"A lot of my ideas come from my paper crafting background and trends, and then adding my spin to it," she explains. "My goal is for someone to see what I make and say 'Oh, that's Amber's.' I feel like that is important. I don't want to be a cookie cutter image. I want there to be a difference."

Three Birdies Bakery
@threebirdiesbakery

After she gets home from her full-time job at Community Colleges of Spokane, Jamie Roberts has dinner with her family, sees her kids to bed and begins baking and decorating, often until the wee hours of the morning.

Someday soon, though, Roberts hopes to see her Three Birdies Bakery, named after her three girls, become a full-time venture.

"The whole thing started by accident, really," she explains. "I traditionally make cookies with my kids for Halloween and Christmas, and a few years ago I posted [Christmas cookies] on Facebook and a friend said 'I would totally buy these from you.'"

A few months later for Valentine's Day, Roberts sold more than 400 cookies just via word of mouth. Soon after that, in early 2018, she launched the bakery, and hasn't slowed down since.

All of the sugar cookies — in carefully tested flavors like funfetti, lemon, strawberry lemonade and classic sugar cookie — are frosted by hand without the use of stencils or other tools favored by the cookier community for making complex designs.

"I take a ton of pride in that. It shows how much love and time I put into each cookie, because I don't take shortcuts to get to the finished products," Roberts says, adding that she's never formally studied art, but credits her artistic talent to her mom.

Besides a steady hand and a piping bag, Roberts also uses paint brushes and food dyes to "paint" scenes onto a canvas of white royal icing.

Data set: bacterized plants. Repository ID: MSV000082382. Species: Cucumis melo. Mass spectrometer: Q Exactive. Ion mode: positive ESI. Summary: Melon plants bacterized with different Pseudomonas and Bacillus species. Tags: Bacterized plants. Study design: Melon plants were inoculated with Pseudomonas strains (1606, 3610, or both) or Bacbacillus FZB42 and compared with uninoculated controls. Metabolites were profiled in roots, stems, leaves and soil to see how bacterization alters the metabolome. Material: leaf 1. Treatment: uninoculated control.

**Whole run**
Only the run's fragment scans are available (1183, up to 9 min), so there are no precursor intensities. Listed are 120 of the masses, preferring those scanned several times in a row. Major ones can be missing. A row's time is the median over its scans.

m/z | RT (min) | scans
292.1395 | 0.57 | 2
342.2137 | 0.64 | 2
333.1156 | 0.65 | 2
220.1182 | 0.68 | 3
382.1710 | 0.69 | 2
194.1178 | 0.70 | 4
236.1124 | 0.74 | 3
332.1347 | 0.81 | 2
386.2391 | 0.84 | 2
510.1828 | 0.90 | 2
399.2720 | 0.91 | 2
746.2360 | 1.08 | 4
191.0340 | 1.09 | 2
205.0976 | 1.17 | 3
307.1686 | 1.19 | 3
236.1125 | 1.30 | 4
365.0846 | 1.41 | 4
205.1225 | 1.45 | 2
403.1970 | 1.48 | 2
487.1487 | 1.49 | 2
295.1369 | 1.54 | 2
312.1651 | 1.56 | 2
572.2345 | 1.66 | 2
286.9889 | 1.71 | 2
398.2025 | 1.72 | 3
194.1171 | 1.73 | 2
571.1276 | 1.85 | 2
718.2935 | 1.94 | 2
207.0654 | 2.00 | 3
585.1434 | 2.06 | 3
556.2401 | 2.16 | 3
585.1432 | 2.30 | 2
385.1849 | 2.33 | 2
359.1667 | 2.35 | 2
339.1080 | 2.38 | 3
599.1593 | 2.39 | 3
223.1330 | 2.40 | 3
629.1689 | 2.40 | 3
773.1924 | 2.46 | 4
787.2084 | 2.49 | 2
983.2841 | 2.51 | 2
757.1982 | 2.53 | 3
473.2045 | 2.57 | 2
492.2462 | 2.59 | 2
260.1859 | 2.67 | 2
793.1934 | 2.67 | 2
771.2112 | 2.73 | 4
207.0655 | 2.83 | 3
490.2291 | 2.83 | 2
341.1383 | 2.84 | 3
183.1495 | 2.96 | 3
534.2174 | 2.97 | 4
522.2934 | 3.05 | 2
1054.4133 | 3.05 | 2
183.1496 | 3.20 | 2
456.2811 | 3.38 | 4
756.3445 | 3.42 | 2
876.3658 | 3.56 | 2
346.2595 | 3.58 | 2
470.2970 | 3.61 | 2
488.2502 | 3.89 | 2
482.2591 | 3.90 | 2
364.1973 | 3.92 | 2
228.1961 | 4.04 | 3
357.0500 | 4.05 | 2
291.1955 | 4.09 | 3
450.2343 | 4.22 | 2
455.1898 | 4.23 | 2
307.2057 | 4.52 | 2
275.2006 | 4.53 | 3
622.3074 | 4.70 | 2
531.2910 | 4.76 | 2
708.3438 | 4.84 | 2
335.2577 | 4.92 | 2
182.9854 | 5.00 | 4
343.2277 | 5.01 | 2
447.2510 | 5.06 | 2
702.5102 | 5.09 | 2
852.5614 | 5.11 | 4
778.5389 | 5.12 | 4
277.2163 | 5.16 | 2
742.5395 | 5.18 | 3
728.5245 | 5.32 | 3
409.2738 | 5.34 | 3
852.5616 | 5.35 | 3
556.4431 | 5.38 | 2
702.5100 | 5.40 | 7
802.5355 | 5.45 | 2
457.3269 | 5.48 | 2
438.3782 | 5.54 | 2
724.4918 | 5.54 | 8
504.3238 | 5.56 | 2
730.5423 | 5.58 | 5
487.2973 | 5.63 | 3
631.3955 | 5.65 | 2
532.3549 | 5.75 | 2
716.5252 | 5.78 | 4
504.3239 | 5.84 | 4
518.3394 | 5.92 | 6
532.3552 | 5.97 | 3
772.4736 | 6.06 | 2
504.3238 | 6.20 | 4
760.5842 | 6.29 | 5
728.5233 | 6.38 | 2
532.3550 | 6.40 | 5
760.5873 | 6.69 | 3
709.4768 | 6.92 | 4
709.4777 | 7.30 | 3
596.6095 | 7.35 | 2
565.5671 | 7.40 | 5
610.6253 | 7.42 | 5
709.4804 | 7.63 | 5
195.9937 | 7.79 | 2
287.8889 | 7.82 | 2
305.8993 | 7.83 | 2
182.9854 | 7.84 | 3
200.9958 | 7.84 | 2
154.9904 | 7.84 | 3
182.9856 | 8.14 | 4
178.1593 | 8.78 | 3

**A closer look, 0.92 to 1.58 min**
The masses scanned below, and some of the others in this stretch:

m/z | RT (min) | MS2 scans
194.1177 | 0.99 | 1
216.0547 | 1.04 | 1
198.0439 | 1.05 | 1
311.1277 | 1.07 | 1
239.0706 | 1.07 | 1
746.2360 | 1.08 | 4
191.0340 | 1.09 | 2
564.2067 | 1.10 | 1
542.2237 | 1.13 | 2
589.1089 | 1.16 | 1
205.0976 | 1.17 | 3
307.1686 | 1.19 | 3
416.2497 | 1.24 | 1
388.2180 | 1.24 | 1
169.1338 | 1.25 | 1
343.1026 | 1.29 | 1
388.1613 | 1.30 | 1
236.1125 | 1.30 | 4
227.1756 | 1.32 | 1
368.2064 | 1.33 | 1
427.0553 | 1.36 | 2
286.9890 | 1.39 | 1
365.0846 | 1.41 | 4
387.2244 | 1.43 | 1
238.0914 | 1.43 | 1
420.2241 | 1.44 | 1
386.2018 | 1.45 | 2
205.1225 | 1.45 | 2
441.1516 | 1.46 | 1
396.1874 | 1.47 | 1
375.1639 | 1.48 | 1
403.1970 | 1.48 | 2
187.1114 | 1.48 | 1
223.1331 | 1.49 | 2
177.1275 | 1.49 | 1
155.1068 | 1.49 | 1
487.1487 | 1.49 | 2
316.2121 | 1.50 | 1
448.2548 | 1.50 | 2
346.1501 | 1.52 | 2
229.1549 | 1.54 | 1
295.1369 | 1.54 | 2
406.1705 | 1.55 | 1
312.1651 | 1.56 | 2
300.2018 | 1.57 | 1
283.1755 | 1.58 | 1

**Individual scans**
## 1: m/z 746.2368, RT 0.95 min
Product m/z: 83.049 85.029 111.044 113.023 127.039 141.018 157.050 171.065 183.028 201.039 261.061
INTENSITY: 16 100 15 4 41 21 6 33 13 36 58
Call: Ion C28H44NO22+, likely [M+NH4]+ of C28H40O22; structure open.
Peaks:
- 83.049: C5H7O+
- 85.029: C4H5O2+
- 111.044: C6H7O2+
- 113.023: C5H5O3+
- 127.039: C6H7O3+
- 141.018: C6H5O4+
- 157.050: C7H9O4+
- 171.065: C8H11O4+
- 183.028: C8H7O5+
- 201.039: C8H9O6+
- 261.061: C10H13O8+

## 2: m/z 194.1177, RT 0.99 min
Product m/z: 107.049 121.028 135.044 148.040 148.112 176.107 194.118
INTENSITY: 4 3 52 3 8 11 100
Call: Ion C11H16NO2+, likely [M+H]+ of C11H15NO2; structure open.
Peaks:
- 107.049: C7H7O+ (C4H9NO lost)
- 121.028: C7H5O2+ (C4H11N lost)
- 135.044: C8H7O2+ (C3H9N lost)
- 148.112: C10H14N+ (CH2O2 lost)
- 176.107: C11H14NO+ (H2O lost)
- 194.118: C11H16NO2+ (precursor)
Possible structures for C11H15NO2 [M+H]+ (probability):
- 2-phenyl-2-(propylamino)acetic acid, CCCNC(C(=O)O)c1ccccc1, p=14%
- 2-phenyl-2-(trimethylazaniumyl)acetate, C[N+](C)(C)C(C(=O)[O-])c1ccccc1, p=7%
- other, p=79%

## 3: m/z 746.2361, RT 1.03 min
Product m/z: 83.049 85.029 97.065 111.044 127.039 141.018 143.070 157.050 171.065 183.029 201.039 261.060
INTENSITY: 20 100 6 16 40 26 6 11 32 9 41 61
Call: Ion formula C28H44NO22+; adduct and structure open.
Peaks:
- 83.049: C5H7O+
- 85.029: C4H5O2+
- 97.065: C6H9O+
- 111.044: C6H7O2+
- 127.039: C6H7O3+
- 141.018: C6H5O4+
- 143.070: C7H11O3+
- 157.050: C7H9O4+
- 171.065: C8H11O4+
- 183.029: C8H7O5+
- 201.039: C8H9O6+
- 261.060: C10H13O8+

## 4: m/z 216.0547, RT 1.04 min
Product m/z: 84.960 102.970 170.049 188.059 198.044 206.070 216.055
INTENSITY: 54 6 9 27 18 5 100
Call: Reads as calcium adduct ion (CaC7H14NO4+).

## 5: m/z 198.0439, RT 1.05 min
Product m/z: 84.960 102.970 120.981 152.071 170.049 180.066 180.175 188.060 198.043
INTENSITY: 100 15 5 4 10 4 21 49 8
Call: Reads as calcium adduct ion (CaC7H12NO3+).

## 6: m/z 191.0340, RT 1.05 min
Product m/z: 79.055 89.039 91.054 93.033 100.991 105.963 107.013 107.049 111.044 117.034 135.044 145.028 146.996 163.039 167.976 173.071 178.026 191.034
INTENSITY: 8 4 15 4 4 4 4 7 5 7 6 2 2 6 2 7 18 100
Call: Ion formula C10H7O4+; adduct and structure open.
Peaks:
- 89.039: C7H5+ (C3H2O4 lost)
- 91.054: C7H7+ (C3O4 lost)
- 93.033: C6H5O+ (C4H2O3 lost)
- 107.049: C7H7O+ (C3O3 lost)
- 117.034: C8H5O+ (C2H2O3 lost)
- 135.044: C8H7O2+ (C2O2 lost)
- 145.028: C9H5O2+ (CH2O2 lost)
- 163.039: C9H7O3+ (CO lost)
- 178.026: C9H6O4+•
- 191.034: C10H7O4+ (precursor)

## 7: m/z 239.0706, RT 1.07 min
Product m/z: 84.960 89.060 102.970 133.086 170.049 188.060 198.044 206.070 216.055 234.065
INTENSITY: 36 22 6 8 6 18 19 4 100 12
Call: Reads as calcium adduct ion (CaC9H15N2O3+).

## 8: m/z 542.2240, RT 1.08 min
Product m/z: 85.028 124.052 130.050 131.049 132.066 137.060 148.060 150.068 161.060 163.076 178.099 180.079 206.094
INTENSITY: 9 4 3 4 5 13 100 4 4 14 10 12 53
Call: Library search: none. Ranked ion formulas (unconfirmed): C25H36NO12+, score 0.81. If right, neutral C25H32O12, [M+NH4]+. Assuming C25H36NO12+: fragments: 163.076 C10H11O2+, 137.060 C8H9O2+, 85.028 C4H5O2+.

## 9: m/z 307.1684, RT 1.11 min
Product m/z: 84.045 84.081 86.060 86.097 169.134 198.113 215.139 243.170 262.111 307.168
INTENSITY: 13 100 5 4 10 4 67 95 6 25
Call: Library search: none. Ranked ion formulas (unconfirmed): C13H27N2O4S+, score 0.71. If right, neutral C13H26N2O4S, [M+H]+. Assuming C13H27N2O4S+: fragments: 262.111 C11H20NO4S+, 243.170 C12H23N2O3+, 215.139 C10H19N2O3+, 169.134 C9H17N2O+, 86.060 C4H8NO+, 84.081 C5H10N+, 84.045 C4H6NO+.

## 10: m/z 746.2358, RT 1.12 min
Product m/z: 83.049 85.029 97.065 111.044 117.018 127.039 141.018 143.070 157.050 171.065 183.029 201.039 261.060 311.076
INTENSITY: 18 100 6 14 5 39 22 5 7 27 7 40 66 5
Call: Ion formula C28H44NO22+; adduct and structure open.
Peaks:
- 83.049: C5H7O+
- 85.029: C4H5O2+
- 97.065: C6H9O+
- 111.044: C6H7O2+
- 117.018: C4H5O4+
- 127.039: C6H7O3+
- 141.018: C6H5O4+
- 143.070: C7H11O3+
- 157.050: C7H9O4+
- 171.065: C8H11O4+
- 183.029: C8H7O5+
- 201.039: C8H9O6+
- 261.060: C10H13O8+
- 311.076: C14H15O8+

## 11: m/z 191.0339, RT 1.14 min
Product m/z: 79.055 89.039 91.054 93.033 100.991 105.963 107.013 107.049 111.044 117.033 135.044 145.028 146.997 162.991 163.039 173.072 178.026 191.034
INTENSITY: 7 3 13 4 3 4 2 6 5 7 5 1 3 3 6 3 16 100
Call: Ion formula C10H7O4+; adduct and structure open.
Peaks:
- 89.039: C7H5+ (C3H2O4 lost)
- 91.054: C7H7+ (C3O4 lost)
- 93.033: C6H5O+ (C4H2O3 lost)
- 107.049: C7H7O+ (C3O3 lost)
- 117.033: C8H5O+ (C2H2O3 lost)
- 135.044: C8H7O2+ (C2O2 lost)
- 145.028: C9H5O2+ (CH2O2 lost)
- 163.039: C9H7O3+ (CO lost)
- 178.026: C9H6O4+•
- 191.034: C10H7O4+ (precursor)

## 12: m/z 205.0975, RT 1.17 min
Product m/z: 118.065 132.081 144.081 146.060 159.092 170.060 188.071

"I use a lot of techniques based on the design, and I'm always thinking 'Can I make this into a cookie?'"

Three Birdies Bakery's customers can place orders through the bakery's social media pages. Starting in 2019, Roberts also began selling predecorated cookies for $4 each at the Kendall Yards Night Market. For custom orders, cookies are $40 per dozen, and, because she works full time, orders must be placed at least two weeks in advance.

Since launching Three Birdies Bakery, Roberts has decorated large batches of custom cookies for many local businesses and events, including the Coeur d'Alene Food & Wine Festival and Gleason Fest.

"It's more rewarding than I can put into words," she reflects. "Doing something creative and delicious and that's putting joy into our world is all I want to do. To get to a point where I can do that full time is the ultimate dream."

click to enlarge The Classy Cookie's designs are often elegant and simple. - YOUNG KWAK PHOTO
Young Kwak photo